Drug trends under scrutiny after third seizure of new synthetic stimulant

Drug trends under scrutiny after third seizure of new synthetic stimulant

CMC, also known as 4-CMC or chloromethcathinone, is sometimes described as a 'poor' substitute for ecstasy, with stronger stimulant effects but less of the 'love drug' effect.

Health experts are keeping a close eye on drug trends after what is thought to be the third seizure in Ireland of a new synthetic stimulant.

It comes as the State’s forensic testing agency plans a series of measures to improve drug testing services amid calls from HSE bosses for more active monitoring of the market to allow for speedy alerts to drug users.

This is against the background of an increase in the strength of drugs such as ecstasy (MDMA) and a rise in the presence of other lesser known but often more potent chemicals, either contained in ecstasy tablets or purporting to be ecstasy.

In a routine operation at postal centres on Tuesday, Revenue officers seized a wide range of drugs, including what they said were small quantities of “CMC crystals”.

A Revenue spokeswoman told the Irish Examiner that this was not their first seizure of the drug. She said previous seizures included a substantial haul just before Christmas — a 3.4kg seizure in Athlone — and a smaller haul in Wexford in mid-November.

CMC, also known as 4-CMC or chloromethcathinone, is sometimes described as a “poor” substitute for ecstasy, with stronger stimulant effects but less of the “love drug” effect.

Health experts here are keeping an eye on the trend.

Late last year, the HSE placed alerts on social media informing people that 4-CMC had been found in MDMA products in Britain by drug-testing organisations.

“This substance has been identified in a number of UK products throughout summer 2021. It is a potent stimulant from the 'cathinone' class of substances,” the HSE said.

“It is reported to produce strong stimulant effects with less empathogenic effects compared to MDMA. It can lead to adverse mental health reactions, prolonged stimulation, and insomnia.”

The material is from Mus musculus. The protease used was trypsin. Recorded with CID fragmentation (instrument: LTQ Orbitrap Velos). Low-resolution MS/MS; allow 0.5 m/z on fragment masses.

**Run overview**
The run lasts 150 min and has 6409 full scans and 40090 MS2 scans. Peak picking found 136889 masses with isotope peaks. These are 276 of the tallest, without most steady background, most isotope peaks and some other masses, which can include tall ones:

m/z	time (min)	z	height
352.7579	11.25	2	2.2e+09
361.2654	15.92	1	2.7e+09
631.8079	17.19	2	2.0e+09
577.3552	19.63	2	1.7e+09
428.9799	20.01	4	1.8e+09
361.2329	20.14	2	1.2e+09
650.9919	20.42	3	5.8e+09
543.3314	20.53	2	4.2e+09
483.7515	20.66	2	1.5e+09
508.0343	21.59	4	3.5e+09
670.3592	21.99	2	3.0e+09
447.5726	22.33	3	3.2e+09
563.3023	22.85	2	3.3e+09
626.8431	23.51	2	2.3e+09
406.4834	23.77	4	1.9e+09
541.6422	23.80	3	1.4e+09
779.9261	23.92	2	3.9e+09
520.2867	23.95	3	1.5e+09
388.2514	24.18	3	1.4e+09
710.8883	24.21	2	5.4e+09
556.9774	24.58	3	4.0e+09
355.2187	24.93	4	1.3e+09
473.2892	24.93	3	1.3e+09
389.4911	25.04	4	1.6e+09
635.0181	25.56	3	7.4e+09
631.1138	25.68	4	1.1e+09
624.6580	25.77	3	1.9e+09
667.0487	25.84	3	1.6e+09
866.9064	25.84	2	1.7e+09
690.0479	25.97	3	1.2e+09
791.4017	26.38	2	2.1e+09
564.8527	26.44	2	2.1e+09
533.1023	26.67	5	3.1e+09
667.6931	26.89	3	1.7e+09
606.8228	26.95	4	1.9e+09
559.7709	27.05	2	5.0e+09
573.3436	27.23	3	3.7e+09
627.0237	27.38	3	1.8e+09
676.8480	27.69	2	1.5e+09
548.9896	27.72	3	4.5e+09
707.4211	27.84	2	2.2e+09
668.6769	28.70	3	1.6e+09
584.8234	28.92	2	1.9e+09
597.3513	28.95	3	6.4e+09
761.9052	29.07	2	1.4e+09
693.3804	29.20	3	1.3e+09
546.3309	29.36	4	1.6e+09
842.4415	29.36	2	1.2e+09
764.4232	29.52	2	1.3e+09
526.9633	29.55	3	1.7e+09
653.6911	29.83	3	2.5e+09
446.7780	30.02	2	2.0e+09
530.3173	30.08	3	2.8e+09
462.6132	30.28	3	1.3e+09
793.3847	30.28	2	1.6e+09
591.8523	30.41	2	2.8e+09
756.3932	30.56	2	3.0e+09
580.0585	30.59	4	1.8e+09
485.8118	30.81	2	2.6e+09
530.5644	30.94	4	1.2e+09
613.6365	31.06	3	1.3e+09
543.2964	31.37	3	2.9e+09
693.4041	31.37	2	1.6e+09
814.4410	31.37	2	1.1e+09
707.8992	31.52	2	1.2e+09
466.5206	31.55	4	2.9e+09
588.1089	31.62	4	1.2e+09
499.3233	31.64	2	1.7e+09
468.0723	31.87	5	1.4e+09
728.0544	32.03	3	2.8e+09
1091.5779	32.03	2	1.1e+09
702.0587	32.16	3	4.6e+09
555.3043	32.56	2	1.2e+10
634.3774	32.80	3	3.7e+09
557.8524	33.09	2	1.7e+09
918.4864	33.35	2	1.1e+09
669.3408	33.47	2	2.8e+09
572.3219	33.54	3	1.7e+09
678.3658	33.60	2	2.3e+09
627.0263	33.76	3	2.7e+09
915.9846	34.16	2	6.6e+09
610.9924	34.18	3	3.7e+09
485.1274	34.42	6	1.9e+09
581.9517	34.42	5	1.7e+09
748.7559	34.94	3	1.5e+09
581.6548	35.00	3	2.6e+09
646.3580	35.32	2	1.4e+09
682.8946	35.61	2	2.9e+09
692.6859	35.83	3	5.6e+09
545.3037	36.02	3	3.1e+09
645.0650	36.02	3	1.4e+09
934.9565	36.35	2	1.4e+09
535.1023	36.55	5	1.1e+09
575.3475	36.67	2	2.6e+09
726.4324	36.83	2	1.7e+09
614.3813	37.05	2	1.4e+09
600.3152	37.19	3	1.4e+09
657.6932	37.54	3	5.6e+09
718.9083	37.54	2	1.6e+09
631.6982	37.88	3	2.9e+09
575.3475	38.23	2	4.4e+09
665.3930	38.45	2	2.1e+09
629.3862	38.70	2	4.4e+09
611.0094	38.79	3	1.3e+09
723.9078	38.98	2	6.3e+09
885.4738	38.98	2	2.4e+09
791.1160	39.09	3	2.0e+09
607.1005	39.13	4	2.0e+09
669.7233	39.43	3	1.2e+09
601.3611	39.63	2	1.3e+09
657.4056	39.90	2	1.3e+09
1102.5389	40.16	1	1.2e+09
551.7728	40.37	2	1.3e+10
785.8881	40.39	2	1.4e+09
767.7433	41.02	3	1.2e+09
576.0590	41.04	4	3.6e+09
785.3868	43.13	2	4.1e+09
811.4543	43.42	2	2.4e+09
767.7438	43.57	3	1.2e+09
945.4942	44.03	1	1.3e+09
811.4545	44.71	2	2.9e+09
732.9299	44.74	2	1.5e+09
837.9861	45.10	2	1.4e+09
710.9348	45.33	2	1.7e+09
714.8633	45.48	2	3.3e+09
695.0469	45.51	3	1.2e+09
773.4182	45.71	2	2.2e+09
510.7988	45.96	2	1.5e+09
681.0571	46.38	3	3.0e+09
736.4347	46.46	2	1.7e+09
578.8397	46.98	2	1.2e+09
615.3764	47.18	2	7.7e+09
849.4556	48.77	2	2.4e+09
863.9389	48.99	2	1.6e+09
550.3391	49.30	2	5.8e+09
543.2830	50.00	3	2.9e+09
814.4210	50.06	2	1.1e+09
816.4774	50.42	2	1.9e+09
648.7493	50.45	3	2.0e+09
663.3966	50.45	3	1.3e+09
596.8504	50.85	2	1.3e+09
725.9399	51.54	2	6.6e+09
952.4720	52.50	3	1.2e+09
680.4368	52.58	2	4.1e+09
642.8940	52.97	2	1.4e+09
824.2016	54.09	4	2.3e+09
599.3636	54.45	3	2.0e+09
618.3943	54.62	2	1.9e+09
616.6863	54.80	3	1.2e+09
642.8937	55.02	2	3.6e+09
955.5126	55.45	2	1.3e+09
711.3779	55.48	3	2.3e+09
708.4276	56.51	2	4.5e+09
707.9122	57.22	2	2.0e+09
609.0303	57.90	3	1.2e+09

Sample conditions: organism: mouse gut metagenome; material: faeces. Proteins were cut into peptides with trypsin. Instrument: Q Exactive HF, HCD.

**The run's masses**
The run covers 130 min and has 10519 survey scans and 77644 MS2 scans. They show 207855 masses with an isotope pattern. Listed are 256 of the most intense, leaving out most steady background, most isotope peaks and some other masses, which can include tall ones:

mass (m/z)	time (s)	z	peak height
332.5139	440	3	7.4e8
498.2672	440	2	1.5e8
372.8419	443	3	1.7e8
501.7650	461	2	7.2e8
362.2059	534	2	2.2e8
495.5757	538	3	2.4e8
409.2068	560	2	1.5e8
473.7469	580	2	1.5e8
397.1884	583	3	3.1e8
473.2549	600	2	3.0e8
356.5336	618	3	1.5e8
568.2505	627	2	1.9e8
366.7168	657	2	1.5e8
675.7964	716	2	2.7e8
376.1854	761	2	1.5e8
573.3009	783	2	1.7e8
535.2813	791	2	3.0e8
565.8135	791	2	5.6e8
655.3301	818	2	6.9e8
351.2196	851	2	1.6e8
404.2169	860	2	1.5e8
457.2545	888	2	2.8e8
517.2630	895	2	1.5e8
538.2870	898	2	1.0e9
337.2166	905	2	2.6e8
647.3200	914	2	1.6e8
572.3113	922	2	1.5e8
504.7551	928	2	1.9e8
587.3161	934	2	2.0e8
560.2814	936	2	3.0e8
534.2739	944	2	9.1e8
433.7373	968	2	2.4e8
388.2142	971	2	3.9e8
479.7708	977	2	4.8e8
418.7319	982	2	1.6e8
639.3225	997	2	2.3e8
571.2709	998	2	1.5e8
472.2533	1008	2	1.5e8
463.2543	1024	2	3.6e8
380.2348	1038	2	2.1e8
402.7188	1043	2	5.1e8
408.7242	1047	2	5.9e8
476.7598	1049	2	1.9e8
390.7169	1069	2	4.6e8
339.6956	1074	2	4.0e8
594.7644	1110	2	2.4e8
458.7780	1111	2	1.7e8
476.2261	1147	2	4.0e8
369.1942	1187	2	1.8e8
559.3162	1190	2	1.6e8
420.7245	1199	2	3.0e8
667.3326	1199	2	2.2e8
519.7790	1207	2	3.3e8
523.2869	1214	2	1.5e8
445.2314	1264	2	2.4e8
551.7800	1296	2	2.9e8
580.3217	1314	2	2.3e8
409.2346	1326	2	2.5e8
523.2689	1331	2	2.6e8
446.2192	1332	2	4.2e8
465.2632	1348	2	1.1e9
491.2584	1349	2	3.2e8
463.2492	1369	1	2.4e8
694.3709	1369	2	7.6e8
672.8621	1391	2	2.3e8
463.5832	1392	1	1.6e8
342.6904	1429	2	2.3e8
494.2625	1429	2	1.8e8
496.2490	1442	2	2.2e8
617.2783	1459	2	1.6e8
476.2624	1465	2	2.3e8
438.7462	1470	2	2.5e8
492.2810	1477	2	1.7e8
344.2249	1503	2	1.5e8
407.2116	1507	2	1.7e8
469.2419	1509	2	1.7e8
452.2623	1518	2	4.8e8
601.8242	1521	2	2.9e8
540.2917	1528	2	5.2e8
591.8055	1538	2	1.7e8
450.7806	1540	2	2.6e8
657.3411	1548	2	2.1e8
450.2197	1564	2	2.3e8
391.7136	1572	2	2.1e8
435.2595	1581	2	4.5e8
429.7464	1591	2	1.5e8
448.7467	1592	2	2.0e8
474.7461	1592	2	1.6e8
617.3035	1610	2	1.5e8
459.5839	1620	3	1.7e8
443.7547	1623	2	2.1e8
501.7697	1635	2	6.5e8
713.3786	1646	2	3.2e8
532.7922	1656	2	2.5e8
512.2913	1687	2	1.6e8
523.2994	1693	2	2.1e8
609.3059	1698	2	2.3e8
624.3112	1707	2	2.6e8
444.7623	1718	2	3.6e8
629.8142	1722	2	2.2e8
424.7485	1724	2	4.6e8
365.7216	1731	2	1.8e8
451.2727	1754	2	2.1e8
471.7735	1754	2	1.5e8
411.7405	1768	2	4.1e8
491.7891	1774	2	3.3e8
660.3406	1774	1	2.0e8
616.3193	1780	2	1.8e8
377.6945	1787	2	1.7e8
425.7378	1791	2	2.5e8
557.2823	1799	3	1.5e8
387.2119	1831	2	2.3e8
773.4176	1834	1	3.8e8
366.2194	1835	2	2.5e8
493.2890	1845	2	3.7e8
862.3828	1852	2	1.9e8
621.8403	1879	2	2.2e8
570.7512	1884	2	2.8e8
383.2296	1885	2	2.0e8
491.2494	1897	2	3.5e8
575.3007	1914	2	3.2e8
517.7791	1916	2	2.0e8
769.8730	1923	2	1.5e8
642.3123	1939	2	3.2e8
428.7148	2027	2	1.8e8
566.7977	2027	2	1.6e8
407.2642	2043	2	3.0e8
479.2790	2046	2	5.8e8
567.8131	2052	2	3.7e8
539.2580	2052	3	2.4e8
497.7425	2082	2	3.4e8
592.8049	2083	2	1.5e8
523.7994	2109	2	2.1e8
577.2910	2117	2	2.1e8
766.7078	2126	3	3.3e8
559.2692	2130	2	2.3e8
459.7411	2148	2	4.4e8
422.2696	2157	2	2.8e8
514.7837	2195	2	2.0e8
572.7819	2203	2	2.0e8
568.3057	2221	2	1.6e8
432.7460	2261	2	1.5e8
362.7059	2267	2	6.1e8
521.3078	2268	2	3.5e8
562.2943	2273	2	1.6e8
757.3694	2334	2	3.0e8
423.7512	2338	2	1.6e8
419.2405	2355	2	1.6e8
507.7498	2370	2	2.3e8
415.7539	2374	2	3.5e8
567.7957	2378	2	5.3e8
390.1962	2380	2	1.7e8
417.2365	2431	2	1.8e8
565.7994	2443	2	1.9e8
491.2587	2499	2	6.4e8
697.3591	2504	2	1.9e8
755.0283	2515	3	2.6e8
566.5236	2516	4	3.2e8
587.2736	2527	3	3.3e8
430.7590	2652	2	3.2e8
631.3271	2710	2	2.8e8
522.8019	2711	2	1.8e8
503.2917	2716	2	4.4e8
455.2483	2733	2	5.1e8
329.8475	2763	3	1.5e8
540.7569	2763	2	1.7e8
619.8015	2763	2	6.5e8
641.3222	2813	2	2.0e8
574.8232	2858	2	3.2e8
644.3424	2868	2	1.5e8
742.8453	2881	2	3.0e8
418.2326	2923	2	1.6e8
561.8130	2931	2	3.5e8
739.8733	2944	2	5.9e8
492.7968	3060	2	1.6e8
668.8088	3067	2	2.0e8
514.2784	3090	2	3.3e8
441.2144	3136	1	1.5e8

Warnings to users

The HSE has repeatedly issued warnings and advice to users in recent years, including last November after an ecstasy tablet was seized in Britain containing almost three times the potency of the average pill.

A recent HSE report highlighted the need in Ireland for “real-time” drug monitoring in order to quickly identify high potency pills and issue health warnings to potential users.

Forensic Science Ireland (FSI) is the national agency tasked with testing drugs seized by gardaí and Revenue and has wanted to have the resources and equipment to conduct more testing.

In response to queries, FSI director general Chris Enright said there were a number of key areas on which his drugs service was focusing:

  • Support a fast turnaround (less than 24 hours) for any urgent drug case;
  • Increase the capacity of the service to exceed submissions so it can reduce the backlog of cases pending analysis;
  • Maintain its drugs intelligence/quantification programme to characterise drug purity at seizure and street level. 

“While most urgent drugs cases relate to suspects in custody, we have received some cases from An Garda Síochána with unusual or concerning presentations that we have been able to report on within 24 hours,” Mr Enright said.

“For other cases we are aiming to reduce the turnaround time of analysis significantly, supported by an increase in capacity and the transition to Backweston [the long-awaited new laboratory].” 

He said they have maintained the drugs intelligence/quantification programme despite the growth in submissions over the last three years.

“We also maintain our connections with the appropriate national and European drug monitoring teams and report any important observations to them as soon as detected.” 

HSE clinical lead on addiction, consultant psychiatrist Eamon Keenan, said: “I am pleased to see that they fast-track unusual or concerning presentations.” 

He said a mechanism to feed into the national system would be welcome.

'No real-time analysis'

Dr Keenan added: “We still don’t appear to have real-time analysis of drugs seized, for example, within the nighttime economy where alerts/warnings could be conveyed via social media to attendees at events. This could certainly reduce harms and save lives.

“The HSE would be happy to discuss with FSI at any stage as reducing analysis turnaround time would be helpful.”

More in this section

Text header

From florist to fraudster, leaving a trail of destruction from North Cork, to Waterford, to Clare, to Wexford and through the midlands ... learn how mistress of re-invention, Catherine O'Brien, scammed her way around rural Ireland.

Execution Time: 0.236 s